Media Franchise vs. Transmedia
On Friday, Henry Jenkins debunked seven myths about transmedia storytelling. It’s a good, quick, and informative read, and you should definitely read it if you haven’t already. I agree with pretty much everything he wrote, but I struggle with what he didn’t say and what that means for franchises. I’m not surprised by this – of those thinking & talking about transmedia he has always been on the inclusive side. I am also not surprised that most of those who struggle most with franchises tend to come from a native transmedia background (such as ARGs).
Here’s a big chunk of what he had to say on franchises:
The entertainment industry has long developed licensed products, reproducing the same stories across multiple channels (for example, novelizations). Increasingly, broadcast content is also available on line. And many films are adopted from books (or now, comic books). None of these necessarily constitute transmedia storytelling. In transmedia, elements of a story are dispersed systematically across multiple media platforms, each making their own unique contribution to the whole. Each medium does what it does best–comics might provide back-story, games might allow you to explore the world, and the television series offers unfolding episodes.
There’s little to disagree with there, but it leaves the door wide open for very superficial relationships. It is not enough for stories to just be set in the same world or contain the same themes. They need to interact and impact one another – changes made in one should effect the others. If they don’t they are just supporting materials that anyone with a universe bible can produce.
That does not mean that the supporting materials aren’t great or that they aren’t important pieces of the universe. Nor does it mean that transmedia properties can’t contain relatively stand alone elements or that they have to be as complex as, say, most alternate reality games.
Yesterday, in a fit of frustration after reading yet another article holding Star Wars up as the first best example of transmedia storytelling, I vented on twitter.
It’s not that I’d hold Dr. Who up as a first best or best first example, but they are both well loved sci-fi franchises with an enormous amount of merchandising and officially sanctioned media extensions. The general response or justification was that, in early Doctor Who, there was little interaction between those extensions. Star Wars, on the other hand, introduced a character (Boba Fett) on one platform (a made for TV movie) before he appeared on the core platform (feature films).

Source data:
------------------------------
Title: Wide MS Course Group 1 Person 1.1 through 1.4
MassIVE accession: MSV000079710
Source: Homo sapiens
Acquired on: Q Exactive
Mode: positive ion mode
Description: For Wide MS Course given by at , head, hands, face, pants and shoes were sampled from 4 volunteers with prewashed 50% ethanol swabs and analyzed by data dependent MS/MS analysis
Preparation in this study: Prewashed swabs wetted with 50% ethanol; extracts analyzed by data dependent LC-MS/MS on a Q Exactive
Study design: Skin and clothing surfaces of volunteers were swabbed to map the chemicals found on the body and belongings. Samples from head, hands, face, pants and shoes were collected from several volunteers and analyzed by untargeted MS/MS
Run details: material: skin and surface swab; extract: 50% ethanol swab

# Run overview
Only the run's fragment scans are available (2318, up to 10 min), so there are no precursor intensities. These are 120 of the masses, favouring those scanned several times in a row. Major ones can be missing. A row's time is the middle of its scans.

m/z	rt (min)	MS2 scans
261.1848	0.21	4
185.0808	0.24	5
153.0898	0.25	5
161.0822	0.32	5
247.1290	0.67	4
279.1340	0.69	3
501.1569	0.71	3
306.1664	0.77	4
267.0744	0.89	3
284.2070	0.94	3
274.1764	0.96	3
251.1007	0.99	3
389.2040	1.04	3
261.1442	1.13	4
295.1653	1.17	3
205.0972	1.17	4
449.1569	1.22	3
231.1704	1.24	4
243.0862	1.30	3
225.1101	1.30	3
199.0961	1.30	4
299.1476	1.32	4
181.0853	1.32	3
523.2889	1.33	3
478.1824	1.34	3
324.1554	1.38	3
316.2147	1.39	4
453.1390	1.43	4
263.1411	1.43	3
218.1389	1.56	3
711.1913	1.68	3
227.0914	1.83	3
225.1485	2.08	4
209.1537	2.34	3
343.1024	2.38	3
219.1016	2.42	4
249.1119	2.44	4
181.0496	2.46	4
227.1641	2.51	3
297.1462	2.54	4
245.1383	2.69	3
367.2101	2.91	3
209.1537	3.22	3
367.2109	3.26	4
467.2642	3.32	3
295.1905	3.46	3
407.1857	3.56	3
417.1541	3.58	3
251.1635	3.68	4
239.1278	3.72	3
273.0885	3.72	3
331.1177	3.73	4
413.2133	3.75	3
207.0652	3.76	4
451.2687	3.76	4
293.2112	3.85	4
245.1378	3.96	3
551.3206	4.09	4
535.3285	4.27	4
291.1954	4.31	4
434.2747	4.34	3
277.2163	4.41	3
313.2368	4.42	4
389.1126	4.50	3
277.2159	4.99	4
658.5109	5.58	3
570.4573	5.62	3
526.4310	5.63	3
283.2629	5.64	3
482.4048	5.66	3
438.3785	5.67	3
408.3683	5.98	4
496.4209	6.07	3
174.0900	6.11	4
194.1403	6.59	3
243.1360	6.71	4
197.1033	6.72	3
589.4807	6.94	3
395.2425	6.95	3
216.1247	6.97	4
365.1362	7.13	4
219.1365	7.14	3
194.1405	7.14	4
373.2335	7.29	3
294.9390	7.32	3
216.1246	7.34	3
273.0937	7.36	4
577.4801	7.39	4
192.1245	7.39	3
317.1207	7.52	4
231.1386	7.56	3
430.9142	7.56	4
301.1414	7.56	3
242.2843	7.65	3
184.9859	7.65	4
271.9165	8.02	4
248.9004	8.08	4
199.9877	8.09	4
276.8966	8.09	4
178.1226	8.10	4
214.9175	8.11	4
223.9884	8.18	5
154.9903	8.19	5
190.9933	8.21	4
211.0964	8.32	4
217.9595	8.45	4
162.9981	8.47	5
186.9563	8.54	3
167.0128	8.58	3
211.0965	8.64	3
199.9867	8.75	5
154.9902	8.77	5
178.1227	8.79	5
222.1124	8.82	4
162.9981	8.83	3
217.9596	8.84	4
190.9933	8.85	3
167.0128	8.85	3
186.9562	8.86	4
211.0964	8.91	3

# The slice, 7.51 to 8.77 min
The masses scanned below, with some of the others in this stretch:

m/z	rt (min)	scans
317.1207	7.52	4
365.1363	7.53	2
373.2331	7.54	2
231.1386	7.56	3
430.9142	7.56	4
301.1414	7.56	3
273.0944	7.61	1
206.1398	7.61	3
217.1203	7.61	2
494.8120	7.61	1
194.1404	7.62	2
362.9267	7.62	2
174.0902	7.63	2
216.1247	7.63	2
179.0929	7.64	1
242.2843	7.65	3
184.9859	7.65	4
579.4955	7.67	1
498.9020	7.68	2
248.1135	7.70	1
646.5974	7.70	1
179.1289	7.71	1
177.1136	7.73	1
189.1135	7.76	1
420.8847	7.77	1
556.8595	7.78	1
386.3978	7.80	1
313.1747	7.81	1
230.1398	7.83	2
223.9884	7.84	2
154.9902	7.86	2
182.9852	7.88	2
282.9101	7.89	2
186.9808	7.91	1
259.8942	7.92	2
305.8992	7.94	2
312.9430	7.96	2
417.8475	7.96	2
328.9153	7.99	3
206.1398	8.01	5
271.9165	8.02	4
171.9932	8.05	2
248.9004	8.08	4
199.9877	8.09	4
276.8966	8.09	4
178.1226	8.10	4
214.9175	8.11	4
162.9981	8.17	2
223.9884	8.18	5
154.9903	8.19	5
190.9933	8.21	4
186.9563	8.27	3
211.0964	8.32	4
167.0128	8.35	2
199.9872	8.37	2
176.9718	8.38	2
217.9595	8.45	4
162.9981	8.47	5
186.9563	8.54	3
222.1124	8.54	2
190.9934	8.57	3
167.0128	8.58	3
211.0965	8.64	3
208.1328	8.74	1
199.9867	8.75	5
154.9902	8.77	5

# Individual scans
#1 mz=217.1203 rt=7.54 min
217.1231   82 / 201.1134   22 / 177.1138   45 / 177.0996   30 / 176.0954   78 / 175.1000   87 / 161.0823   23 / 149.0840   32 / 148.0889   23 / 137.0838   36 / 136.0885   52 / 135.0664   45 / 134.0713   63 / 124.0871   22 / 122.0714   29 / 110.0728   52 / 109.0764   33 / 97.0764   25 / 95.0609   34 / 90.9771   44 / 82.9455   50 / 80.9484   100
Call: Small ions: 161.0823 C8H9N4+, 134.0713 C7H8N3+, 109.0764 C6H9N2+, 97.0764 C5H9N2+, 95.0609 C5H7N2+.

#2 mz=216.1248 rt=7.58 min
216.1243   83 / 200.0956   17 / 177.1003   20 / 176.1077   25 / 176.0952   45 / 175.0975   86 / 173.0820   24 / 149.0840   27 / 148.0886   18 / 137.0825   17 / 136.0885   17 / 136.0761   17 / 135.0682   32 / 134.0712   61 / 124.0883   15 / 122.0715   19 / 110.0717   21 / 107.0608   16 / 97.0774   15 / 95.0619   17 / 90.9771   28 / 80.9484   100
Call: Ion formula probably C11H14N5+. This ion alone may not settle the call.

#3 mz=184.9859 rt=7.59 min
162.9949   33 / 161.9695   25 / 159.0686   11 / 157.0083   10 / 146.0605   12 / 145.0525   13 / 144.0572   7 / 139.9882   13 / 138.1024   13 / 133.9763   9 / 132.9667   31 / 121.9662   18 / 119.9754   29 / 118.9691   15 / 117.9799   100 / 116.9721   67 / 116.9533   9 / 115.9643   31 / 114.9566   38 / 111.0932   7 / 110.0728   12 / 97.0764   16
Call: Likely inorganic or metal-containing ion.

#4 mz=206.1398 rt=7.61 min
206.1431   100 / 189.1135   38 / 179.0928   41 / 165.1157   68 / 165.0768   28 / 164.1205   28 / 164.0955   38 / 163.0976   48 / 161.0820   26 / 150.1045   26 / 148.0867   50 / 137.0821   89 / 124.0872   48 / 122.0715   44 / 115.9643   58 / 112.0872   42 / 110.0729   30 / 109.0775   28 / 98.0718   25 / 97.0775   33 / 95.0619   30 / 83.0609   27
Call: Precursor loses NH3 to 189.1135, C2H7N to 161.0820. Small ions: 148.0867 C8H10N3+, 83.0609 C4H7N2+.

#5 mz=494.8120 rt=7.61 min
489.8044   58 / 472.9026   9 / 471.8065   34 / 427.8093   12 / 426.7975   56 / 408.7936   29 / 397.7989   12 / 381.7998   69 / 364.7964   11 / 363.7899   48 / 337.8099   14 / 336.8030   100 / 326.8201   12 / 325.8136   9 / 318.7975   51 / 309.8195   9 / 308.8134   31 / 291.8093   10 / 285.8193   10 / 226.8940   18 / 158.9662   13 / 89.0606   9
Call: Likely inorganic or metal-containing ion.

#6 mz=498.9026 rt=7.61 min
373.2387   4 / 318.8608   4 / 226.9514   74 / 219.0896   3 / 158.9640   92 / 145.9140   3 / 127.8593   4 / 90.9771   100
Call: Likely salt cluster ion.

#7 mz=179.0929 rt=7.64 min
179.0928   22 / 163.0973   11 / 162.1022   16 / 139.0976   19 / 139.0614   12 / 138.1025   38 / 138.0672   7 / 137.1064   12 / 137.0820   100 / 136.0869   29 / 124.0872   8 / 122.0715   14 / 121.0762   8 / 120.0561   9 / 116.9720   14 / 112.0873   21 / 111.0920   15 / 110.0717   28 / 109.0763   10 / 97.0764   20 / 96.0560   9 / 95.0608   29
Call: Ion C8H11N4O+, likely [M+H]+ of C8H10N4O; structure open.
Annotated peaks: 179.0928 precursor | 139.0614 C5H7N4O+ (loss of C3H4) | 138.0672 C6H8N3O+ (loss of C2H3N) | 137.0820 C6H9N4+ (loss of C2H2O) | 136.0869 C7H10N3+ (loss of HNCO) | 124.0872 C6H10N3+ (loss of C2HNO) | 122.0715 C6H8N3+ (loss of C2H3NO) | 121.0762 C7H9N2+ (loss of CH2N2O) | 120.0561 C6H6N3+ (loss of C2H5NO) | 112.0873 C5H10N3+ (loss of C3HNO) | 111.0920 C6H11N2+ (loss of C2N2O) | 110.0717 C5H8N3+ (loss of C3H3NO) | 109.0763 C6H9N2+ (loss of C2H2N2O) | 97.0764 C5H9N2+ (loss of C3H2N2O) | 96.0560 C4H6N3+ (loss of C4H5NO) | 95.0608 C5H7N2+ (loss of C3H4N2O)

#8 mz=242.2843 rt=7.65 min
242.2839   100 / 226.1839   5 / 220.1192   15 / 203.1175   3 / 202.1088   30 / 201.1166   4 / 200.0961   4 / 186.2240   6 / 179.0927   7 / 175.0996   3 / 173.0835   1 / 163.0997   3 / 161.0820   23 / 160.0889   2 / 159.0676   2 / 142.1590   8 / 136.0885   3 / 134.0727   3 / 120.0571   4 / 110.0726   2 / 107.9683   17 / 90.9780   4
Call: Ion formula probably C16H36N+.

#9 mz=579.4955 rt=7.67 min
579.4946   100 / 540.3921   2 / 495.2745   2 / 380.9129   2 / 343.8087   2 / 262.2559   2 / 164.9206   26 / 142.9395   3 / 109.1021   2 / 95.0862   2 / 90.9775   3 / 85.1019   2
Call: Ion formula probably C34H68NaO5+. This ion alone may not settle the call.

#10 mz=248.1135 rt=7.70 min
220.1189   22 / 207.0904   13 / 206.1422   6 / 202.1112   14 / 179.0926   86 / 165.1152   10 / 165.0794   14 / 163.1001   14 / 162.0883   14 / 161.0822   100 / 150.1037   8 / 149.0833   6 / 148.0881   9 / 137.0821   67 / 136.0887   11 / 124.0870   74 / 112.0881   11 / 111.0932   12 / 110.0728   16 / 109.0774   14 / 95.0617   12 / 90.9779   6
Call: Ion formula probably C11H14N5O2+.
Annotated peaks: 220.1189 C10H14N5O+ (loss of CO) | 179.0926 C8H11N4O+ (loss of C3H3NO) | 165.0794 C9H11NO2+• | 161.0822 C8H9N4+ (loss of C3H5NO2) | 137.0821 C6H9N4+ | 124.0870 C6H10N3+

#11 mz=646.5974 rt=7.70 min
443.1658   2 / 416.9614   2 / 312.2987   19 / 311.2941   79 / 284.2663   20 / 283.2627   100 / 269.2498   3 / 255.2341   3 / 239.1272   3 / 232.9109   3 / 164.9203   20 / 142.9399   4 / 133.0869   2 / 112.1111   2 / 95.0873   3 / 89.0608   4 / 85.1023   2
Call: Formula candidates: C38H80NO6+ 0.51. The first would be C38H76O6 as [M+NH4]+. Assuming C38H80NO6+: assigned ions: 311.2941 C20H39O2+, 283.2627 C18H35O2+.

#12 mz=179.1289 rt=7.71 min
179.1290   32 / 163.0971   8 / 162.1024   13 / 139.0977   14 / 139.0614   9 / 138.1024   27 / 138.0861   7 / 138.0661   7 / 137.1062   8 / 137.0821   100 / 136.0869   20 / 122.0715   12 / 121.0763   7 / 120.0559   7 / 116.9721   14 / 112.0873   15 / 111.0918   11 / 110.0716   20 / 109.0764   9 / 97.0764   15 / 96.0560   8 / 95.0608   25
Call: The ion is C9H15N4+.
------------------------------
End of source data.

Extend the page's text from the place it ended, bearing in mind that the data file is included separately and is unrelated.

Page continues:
So there is a clear and strong distinction being made based on the way that the various platforms interact with one another. While I’m not sure that the introduction of a character in a supporting platform is enough to qualify a project as transmedia today*, the implication is that there needs to be something more.
A year ago in a rather over-written attempt at defining transmedia, I stressed the complexity of the relationship as distinguishing transmedia from non-transmedia. (And made a failed attempt at keeping crossmedia alive by using it to define multi-platform projects with simple relationships. A point I wouldn’t mention if it wasn’t in the header of the image.) In that post I compared Harry Potter with the Matrix.
Harry Potter is one of my favorite franchises and universes, but I do not consider it transmedia because, despite the richness of the universe and number of bits & pieces that extend from it, the various platform do not interact. They lack that something more. The relationships are all one way.
Compare that to the Matrix where events occurring on one platform impacted events in the others. It was possible to fully enjoy the movies, video games, shorts, or comics without consuming the other. For example, if you played the video game, you not only got key bits of back-story, but one of your first tasks was to help deliver a very important message and you saw the message being received (and the impact of it) in the movie. People who only enjoyed the movies didn’t suffer from a lack of understanding, but people who participated on a deeper level were rewarded.
When writing, designing, and/or producing transmedia there are approaches and considerations that need to be made that go beyond just thumbing through a universe bible or scanning a canon-filled wiki. That’s why suggesting that transmedia is little more than providing backstory and exploring a world is, really, a bit offensive to those creating and producing transmedia.
There’s a follow-up to this post: More on Media Franchises & Transmedia